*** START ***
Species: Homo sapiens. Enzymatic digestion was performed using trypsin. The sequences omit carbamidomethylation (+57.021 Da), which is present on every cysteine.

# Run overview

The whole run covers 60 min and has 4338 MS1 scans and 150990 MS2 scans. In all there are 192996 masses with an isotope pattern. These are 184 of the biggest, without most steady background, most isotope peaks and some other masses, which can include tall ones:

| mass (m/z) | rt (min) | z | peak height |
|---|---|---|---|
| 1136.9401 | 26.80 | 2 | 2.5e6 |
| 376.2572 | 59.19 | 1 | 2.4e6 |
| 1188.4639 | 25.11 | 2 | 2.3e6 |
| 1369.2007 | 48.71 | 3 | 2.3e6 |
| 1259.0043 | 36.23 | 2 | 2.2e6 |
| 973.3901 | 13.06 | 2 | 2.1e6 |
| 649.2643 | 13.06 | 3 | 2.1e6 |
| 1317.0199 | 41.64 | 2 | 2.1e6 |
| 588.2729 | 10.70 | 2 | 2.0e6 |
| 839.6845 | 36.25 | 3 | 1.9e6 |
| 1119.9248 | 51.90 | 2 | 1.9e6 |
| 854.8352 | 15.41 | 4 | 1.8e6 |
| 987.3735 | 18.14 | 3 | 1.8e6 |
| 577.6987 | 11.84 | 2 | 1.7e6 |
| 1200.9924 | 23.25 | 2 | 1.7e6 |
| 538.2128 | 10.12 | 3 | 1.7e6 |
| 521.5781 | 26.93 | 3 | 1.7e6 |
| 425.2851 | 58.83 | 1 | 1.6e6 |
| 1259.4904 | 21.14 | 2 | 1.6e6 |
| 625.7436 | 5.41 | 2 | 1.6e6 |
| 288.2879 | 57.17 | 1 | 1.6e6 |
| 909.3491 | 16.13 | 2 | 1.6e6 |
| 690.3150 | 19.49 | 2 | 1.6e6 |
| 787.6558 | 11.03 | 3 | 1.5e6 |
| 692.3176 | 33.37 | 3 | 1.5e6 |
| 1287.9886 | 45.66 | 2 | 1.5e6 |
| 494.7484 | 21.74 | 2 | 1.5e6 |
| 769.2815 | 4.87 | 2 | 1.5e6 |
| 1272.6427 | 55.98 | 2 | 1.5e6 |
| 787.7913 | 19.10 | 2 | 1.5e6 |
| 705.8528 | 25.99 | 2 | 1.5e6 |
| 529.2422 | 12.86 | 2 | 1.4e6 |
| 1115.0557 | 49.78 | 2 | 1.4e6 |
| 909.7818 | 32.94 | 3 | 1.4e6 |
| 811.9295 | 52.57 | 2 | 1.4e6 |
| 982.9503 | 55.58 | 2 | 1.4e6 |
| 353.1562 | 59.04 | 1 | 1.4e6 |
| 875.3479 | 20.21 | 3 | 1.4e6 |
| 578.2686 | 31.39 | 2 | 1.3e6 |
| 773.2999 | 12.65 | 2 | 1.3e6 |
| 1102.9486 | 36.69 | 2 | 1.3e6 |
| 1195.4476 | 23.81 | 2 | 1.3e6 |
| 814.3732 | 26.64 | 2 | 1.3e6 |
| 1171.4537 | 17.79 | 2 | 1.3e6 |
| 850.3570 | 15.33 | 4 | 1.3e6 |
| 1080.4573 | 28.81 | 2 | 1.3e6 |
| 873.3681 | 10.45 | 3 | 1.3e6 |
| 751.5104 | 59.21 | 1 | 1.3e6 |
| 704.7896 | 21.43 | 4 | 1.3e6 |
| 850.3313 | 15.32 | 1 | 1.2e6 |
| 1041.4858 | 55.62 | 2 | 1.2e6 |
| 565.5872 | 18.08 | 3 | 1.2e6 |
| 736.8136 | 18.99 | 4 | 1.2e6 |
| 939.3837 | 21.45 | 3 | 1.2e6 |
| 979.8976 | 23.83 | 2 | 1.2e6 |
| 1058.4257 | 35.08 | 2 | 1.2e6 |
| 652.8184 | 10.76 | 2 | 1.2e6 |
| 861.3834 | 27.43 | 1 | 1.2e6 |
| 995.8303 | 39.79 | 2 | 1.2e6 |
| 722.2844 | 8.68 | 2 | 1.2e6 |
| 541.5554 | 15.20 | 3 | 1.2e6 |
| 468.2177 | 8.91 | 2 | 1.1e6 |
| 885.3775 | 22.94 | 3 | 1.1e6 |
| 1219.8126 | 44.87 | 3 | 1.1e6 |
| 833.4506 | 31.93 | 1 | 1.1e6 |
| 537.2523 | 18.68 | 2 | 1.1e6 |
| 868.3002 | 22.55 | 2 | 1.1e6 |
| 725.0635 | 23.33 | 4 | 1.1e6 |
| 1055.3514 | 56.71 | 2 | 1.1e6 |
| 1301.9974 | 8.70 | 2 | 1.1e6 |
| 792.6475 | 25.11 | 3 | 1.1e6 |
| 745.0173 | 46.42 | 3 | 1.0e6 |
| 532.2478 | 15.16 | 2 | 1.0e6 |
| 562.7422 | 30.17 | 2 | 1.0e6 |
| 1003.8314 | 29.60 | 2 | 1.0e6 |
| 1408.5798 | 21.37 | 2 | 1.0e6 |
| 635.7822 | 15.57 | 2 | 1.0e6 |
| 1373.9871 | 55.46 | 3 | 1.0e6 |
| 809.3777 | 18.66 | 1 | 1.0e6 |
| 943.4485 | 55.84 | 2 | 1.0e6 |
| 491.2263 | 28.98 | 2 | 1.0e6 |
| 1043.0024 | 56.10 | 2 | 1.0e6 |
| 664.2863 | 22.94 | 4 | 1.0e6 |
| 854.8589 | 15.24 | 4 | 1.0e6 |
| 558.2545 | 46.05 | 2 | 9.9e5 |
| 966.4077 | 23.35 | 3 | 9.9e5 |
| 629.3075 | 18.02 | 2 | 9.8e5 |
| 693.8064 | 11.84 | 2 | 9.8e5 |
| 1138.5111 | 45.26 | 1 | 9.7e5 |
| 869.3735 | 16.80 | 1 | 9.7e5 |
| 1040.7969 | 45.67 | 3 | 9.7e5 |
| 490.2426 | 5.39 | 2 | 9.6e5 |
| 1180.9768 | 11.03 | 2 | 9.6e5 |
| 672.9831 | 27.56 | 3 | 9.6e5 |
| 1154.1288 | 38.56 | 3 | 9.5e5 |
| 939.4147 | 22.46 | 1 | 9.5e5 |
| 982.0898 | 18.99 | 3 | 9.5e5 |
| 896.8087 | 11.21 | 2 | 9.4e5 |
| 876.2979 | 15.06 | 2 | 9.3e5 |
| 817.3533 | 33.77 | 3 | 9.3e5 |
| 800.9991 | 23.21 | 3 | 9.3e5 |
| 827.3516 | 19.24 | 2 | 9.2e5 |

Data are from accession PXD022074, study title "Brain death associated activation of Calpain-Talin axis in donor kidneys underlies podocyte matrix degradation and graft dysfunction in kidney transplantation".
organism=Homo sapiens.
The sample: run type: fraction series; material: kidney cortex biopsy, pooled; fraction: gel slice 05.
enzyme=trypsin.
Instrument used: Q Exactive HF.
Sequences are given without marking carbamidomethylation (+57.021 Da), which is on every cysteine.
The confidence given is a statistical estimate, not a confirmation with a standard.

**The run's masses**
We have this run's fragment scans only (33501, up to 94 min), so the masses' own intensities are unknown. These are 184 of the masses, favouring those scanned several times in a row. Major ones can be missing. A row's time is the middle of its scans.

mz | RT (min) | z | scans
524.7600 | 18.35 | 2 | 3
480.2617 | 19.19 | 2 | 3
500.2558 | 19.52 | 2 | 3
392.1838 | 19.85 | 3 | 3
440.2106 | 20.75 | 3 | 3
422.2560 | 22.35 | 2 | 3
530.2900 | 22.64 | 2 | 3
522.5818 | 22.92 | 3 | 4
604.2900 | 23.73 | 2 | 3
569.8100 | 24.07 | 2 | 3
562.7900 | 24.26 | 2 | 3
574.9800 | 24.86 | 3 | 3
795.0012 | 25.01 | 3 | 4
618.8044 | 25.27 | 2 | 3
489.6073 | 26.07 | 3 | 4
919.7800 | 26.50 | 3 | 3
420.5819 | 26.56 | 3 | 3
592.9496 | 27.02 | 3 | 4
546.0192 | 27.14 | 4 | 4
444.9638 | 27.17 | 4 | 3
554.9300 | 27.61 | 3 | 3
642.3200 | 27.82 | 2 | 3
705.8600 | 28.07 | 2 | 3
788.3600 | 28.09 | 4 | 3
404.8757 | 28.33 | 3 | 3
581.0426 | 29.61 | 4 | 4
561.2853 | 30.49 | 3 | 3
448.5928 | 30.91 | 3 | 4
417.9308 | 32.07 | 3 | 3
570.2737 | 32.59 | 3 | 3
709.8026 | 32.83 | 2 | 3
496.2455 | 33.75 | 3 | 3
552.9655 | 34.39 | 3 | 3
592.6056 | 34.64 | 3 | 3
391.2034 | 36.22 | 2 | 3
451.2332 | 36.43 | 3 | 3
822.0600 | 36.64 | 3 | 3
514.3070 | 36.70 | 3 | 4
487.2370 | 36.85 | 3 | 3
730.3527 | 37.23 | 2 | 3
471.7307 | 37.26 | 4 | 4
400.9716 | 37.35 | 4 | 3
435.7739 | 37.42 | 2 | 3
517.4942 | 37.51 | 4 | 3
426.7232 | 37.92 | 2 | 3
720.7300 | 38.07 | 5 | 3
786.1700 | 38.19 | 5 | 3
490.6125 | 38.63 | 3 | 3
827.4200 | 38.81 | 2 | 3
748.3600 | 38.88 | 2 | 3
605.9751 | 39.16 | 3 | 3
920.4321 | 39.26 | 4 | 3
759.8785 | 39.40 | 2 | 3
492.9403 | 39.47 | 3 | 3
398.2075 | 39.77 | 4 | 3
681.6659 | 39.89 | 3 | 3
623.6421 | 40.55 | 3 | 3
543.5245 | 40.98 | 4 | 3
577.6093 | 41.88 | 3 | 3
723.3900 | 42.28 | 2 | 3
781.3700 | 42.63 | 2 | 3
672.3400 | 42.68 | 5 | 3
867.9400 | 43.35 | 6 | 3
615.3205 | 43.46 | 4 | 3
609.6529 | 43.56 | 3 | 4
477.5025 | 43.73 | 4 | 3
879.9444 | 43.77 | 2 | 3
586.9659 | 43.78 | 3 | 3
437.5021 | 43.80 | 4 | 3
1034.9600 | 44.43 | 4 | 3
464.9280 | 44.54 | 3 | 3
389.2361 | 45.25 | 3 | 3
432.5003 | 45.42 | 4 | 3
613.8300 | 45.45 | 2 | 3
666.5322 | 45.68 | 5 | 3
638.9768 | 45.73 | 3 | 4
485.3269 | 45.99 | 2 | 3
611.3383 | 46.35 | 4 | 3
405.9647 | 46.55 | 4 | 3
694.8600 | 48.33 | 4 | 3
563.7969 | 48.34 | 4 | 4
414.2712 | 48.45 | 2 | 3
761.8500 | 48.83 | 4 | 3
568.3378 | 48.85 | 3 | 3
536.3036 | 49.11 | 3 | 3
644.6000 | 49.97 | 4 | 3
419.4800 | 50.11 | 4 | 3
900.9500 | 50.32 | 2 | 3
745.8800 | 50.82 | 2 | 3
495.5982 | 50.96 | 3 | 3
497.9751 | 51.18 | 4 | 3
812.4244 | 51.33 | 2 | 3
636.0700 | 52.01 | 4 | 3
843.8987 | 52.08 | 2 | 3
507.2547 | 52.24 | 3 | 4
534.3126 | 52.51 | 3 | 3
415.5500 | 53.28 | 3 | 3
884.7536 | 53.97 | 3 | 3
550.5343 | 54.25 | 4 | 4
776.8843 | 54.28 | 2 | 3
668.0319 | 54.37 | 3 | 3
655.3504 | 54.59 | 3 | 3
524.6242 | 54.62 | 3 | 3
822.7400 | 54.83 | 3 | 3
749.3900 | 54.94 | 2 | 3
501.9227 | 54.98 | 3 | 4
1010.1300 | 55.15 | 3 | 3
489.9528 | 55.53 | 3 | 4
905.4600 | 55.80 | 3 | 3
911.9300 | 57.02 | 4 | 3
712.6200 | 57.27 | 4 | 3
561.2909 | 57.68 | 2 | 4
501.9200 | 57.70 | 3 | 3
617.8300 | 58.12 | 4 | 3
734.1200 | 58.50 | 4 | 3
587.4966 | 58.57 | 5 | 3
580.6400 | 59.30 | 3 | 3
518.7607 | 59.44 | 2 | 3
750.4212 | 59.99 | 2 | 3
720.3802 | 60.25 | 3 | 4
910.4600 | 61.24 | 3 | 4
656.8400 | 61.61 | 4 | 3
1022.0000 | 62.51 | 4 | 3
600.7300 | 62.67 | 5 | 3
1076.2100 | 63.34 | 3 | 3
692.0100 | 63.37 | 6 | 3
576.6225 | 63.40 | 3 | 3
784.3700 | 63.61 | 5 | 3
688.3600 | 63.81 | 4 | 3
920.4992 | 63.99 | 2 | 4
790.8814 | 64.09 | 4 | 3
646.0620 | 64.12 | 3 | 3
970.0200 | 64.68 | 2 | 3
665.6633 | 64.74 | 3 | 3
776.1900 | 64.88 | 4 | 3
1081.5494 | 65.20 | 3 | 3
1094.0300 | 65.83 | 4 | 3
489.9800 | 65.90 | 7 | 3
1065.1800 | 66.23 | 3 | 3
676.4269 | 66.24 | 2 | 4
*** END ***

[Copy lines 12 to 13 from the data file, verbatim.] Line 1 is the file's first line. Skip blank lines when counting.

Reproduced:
| 649.2643 | 13.06 | 3 | 2.1e6 |
| 1317.0199 | 41.64 | 2 | 2.1e6 |